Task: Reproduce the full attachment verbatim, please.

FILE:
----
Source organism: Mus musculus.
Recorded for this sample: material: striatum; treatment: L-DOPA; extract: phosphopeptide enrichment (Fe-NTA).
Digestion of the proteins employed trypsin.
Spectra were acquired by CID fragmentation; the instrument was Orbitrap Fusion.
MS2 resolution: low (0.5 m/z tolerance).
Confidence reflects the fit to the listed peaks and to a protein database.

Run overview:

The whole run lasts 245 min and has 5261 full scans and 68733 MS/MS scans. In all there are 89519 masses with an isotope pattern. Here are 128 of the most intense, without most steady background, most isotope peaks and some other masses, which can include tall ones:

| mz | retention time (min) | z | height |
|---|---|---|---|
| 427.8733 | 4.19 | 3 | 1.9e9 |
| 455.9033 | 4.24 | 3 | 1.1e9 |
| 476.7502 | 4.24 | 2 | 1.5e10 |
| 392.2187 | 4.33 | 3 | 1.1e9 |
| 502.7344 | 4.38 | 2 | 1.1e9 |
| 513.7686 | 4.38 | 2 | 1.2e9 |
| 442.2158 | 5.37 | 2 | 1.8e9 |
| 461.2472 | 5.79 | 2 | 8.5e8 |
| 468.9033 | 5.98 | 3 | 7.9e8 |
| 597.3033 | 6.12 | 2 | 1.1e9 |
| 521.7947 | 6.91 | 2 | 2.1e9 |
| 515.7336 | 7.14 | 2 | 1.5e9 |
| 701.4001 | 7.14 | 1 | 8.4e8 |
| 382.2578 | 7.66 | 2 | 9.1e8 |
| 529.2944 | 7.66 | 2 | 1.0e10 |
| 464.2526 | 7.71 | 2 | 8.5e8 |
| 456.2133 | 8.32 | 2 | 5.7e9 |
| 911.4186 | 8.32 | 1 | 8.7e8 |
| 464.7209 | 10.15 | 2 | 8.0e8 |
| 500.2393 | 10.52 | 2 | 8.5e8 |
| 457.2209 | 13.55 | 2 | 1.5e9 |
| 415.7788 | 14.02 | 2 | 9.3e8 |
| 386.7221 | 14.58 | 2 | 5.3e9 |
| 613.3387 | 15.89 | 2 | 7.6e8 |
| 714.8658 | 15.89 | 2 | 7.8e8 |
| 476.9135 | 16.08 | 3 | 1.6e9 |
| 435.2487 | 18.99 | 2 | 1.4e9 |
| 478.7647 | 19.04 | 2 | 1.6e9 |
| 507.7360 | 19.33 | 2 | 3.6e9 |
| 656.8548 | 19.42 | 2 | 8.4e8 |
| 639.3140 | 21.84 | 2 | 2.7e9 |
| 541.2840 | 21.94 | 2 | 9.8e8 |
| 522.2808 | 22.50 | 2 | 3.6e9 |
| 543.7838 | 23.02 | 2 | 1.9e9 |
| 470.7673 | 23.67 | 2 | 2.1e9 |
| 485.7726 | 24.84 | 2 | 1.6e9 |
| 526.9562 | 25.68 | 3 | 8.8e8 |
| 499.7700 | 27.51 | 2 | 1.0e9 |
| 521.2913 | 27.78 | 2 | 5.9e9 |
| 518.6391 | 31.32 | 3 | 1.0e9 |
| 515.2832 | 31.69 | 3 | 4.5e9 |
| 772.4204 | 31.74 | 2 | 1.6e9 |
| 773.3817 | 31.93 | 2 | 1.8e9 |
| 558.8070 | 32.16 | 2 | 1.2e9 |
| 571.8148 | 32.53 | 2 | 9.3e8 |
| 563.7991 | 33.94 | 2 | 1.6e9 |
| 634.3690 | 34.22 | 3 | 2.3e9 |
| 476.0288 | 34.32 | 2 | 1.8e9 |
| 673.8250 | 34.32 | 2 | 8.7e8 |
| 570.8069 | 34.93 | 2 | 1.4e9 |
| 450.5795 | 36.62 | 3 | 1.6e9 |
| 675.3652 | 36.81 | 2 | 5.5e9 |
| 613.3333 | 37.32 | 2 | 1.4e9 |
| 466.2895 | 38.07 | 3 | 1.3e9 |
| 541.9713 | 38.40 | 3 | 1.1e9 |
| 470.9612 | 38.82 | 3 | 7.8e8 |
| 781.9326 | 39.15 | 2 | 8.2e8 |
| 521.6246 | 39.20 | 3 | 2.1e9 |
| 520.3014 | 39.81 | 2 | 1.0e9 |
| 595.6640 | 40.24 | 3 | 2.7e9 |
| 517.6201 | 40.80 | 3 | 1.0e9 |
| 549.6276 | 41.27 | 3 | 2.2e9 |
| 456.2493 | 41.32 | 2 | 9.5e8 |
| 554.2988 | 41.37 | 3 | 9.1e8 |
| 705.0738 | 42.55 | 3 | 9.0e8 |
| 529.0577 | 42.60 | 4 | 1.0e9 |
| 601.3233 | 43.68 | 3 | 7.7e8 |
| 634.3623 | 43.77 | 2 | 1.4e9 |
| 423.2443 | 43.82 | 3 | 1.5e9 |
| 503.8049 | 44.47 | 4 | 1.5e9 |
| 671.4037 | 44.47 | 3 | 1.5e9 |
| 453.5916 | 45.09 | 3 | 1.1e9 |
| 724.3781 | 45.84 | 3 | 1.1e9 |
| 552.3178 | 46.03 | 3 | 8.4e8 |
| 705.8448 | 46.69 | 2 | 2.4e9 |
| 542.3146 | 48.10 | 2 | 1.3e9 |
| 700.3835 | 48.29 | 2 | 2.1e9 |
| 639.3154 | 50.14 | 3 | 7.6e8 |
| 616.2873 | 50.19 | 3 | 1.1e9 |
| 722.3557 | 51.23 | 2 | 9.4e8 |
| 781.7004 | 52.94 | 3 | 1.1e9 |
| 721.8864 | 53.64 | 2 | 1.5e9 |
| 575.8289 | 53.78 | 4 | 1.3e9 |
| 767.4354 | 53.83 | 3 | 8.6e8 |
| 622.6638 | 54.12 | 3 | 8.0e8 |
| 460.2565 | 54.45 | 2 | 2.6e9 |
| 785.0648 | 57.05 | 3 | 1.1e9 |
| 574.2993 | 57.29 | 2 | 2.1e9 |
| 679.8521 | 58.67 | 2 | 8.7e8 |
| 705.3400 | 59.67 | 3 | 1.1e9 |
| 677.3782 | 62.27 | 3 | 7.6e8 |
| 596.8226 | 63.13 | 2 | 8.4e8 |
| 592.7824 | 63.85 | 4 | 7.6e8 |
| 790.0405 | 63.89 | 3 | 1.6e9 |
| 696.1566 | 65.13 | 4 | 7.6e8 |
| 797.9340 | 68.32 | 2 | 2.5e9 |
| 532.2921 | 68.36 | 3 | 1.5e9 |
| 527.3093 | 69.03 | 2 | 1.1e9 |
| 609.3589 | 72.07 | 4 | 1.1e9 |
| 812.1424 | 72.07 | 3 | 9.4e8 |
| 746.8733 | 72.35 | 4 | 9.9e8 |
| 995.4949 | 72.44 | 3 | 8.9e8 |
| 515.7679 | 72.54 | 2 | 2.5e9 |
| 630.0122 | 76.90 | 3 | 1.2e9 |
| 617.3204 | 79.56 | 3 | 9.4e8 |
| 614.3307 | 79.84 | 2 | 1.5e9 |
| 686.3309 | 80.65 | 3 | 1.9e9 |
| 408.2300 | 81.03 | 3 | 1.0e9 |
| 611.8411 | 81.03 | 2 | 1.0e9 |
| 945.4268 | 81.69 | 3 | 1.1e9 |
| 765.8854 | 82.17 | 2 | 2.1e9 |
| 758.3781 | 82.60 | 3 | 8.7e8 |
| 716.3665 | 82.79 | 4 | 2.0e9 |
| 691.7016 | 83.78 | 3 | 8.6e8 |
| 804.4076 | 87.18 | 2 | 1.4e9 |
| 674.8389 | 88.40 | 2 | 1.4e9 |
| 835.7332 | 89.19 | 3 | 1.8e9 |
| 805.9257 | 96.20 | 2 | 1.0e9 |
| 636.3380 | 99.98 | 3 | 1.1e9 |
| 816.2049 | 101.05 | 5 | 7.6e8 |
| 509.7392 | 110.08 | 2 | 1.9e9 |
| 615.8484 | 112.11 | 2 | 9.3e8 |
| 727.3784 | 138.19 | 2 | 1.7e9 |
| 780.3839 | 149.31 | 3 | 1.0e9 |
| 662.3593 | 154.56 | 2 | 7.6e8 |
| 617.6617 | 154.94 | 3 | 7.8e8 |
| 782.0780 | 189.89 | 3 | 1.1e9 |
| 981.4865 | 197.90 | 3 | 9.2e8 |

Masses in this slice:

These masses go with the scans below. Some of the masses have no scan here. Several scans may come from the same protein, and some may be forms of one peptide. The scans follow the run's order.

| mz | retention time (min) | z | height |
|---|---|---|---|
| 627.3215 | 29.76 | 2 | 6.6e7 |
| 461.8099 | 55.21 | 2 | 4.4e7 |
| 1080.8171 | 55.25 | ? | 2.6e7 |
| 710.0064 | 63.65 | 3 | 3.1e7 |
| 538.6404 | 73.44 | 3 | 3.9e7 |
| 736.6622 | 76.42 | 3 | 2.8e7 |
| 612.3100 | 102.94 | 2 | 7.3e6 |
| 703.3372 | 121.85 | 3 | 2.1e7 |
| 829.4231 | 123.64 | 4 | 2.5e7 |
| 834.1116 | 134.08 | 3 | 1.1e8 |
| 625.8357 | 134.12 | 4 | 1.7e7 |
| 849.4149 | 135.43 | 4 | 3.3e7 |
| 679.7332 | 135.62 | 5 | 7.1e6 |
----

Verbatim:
Source organism: Mus musculus.
Recorded for this sample: material: striatum; treatment: L-DOPA; extract: phosphopeptide enrichment (Fe-NTA).
Digestion of the proteins employed trypsin.
Spectra were acquired by CID fragmentation; the instrument was Orbitrap Fusion.
MS2 resolution: low (0.5 m/z tolerance).
Confidence reflects the fit to the listed peaks and to a protein database.

Run overview:

The whole run lasts 245 min and has 5261 full scans and 68733 MS/MS scans. In all there are 89519 masses with an isotope pattern. Here are 128 of the most intense, without most steady background, most isotope peaks and some other masses, which can include tall ones:

| mz | retention time (min) | z | height |
|---|---|---|---|
| 427.8733 | 4.19 | 3 | 1.9e9 |
| 455.9033 | 4.24 | 3 | 1.1e9 |
| 476.7502 | 4.24 | 2 | 1.5e10 |
| 392.2187 | 4.33 | 3 | 1.1e9 |
| 502.7344 | 4.38 | 2 | 1.1e9 |
| 513.7686 | 4.38 | 2 | 1.2e9 |
| 442.2158 | 5.37 | 2 | 1.8e9 |
| 461.2472 | 5.79 | 2 | 8.5e8 |
| 468.9033 | 5.98 | 3 | 7.9e8 |
| 597.3033 | 6.12 | 2 | 1.1e9 |
| 521.7947 | 6.91 | 2 | 2.1e9 |
| 515.7336 | 7.14 | 2 | 1.5e9 |
| 701.4001 | 7.14 | 1 | 8.4e8 |
| 382.2578 | 7.66 | 2 | 9.1e8 |
| 529.2944 | 7.66 | 2 | 1.0e10 |
| 464.2526 | 7.71 | 2 | 8.5e8 |
| 456.2133 | 8.32 | 2 | 5.7e9 |
| 911.4186 | 8.32 | 1 | 8.7e8 |
| 464.7209 | 10.15 | 2 | 8.0e8 |
| 500.2393 | 10.52 | 2 | 8.5e8 |
| 457.2209 | 13.55 | 2 | 1.5e9 |
| 415.7788 | 14.02 | 2 | 9.3e8 |
| 386.7221 | 14.58 | 2 | 5.3e9 |
| 613.3387 | 15.89 | 2 | 7.6e8 |
| 714.8658 | 15.89 | 2 | 7.8e8 |
| 476.9135 | 16.08 | 3 | 1.6e9 |
| 435.2487 | 18.99 | 2 | 1.4e9 |
| 478.7647 | 19.04 | 2 | 1.6e9 |
| 507.7360 | 19.33 | 2 | 3.6e9 |
| 656.8548 | 19.42 | 2 | 8.4e8 |
| 639.3140 | 21.84 | 2 | 2.7e9 |
| 541.2840 | 21.94 | 2 | 9.8e8 |
| 522.2808 | 22.50 | 2 | 3.6e9 |
| 543.7838 | 23.02 | 2 | 1.9e9 |
| 470.7673 | 23.67 | 2 | 2.1e9 |
| 485.7726 | 24.84 | 2 | 1.6e9 |
| 526.9562 | 25.68 | 3 | 8.8e8 |
| 499.7700 | 27.51 | 2 | 1.0e9 |
| 521.2913 | 27.78 | 2 | 5.9e9 |
| 518.6391 | 31.32 | 3 | 1.0e9 |
| 515.2832 | 31.69 | 3 | 4.5e9 |
| 772.4204 | 31.74 | 2 | 1.6e9 |
| 773.3817 | 31.93 | 2 | 1.8e9 |
| 558.8070 | 32.16 | 2 | 1.2e9 |
| 571.8148 | 32.53 | 2 | 9.3e8 |
| 563.7991 | 33.94 | 2 | 1.6e9 |
| 634.3690 | 34.22 | 3 | 2.3e9 |
| 476.0288 | 34.32 | 2 | 1.8e9 |
| 673.8250 | 34.32 | 2 | 8.7e8 |
| 570.8069 | 34.93 | 2 | 1.4e9 |
| 450.5795 | 36.62 | 3 | 1.6e9 |
| 675.3652 | 36.81 | 2 | 5.5e9 |
| 613.3333 | 37.32 | 2 | 1.4e9 |
| 466.2895 | 38.07 | 3 | 1.3e9 |
| 541.9713 | 38.40 | 3 | 1.1e9 |
| 470.9612 | 38.82 | 3 | 7.8e8 |
| 781.9326 | 39.15 | 2 | 8.2e8 |
| 521.6246 | 39.20 | 3 | 2.1e9 |
| 520.3014 | 39.81 | 2 | 1.0e9 |
| 595.6640 | 40.24 | 3 | 2.7e9 |
| 517.6201 | 40.80 | 3 | 1.0e9 |
| 549.6276 | 41.27 | 3 | 2.2e9 |
| 456.2493 | 41.32 | 2 | 9.5e8 |
| 554.2988 | 41.37 | 3 | 9.1e8 |
| 705.0738 | 42.55 | 3 | 9.0e8 |
| 529.0577 | 42.60 | 4 | 1.0e9 |
| 601.3233 | 43.68 | 3 | 7.7e8 |
| 634.3623 | 43.77 | 2 | 1.4e9 |
| 423.2443 | 43.82 | 3 | 1.5e9 |
| 503.8049 | 44.47 | 4 | 1.5e9 |
| 671.4037 | 44.47 | 3 | 1.5e9 |
| 453.5916 | 45.09 | 3 | 1.1e9 |
| 724.3781 | 45.84 | 3 | 1.1e9 |
| 552.3178 | 46.03 | 3 | 8.4e8 |
| 705.8448 | 46.69 | 2 | 2.4e9 |
| 542.3146 | 48.10 | 2 | 1.3e9 |
| 700.3835 | 48.29 | 2 | 2.1e9 |
| 639.3154 | 50.14 | 3 | 7.6e8 |
| 616.2873 | 50.19 | 3 | 1.1e9 |
| 722.3557 | 51.23 | 2 | 9.4e8 |
| 781.7004 | 52.94 | 3 | 1.1e9 |
| 721.8864 | 53.64 | 2 | 1.5e9 |
| 575.8289 | 53.78 | 4 | 1.3e9 |
| 767.4354 | 53.83 | 3 | 8.6e8 |
| 622.6638 | 54.12 | 3 | 8.0e8 |
| 460.2565 | 54.45 | 2 | 2.6e9 |
| 785.0648 | 57.05 | 3 | 1.1e9 |
| 574.2993 | 57.29 | 2 | 2.1e9 |
| 679.8521 | 58.67 | 2 | 8.7e8 |
| 705.3400 | 59.67 | 3 | 1.1e9 |
| 677.3782 | 62.27 | 3 | 7.6e8 |
| 596.8226 | 63.13 | 2 | 8.4e8 |
| 592.7824 | 63.85 | 4 | 7.6e8 |
| 790.0405 | 63.89 | 3 | 1.6e9 |
| 696.1566 | 65.13 | 4 | 7.6e8 |
| 797.9340 | 68.32 | 2 | 2.5e9 |
| 532.2921 | 68.36 | 3 | 1.5e9 |
| 527.3093 | 69.03 | 2 | 1.1e9 |
| 609.3589 | 72.07 | 4 | 1.1e9 |
| 812.1424 | 72.07 | 3 | 9.4e8 |
| 746.8733 | 72.35 | 4 | 9.9e8 |
| 995.4949 | 72.44 | 3 | 8.9e8 |
| 515.7679 | 72.54 | 2 | 2.5e9 |
| 630.0122 | 76.90 | 3 | 1.2e9 |
| 617.3204 | 79.56 | 3 | 9.4e8 |
| 614.3307 | 79.84 | 2 | 1.5e9 |
| 686.3309 | 80.65 | 3 | 1.9e9 |
| 408.2300 | 81.03 | 3 | 1.0e9 |
| 611.8411 | 81.03 | 2 | 1.0e9 |
| 945.4268 | 81.69 | 3 | 1.1e9 |
| 765.8854 | 82.17 | 2 | 2.1e9 |
| 758.3781 | 82.60 | 3 | 8.7e8 |
| 716.3665 | 82.79 | 4 | 2.0e9 |
| 691.7016 | 83.78 | 3 | 8.6e8 |
| 804.4076 | 87.18 | 2 | 1.4e9 |
| 674.8389 | 88.40 | 2 | 1.4e9 |
| 835.7332 | 89.19 | 3 | 1.8e9 |
| 805.9257 | 96.20 | 2 | 1.0e9 |
| 636.3380 | 99.98 | 3 | 1.1e9 |
| 816.2049 | 101.05 | 5 | 7.6e8 |
| 509.7392 | 110.08 | 2 | 1.9e9 |
| 615.8484 | 112.11 | 2 | 9.3e8 |
| 727.3784 | 138.19 | 2 | 1.7e9 |
| 780.3839 | 149.31 | 3 | 1.0e9 |
| 662.3593 | 154.56 | 2 | 7.6e8 |
| 617.6617 | 154.94 | 3 | 7.8e8 |
| 782.0780 | 189.89 | 3 | 1.1e9 |
| 981.4865 | 197.90 | 3 | 9.2e8 |

Masses in this slice:

These masses go with the scans below. Some of the masses have no scan here. Several scans may come from the same protein, and some may be forms of one peptide. The scans follow the run's order.

| mz | retention time (min) | z | height |
|---|---|---|---|
| 627.3215 | 29.76 | 2 | 6.6e7 |
| 461.8099 | 55.21 | 2 | 4.4e7 |
| 1080.8171 | 55.25 | ? | 2.6e7 |
| 710.0064 | 63.65 | 3 | 3.1e7 |
| 538.6404 | 73.44 | 3 | 3.9e7 |
| 736.6622 | 76.42 | 3 | 2.8e7 |
| 612.3100 | 102.94 | 2 | 7.3e6 |
| 703.3372 | 121.85 | 3 | 2.1e7 |
| 829.4231 | 123.64 | 4 | 2.5e7 |
| 834.1116 | 134.08 | 3 | 1.1e8 |
| 625.8357 | 134.12 | 4 | 1.7e7 |
| 849.4149 | 135.43 | 4 | 3.3e7 |
| 679.7332 | 135.62 | 5 | 7.1e6 |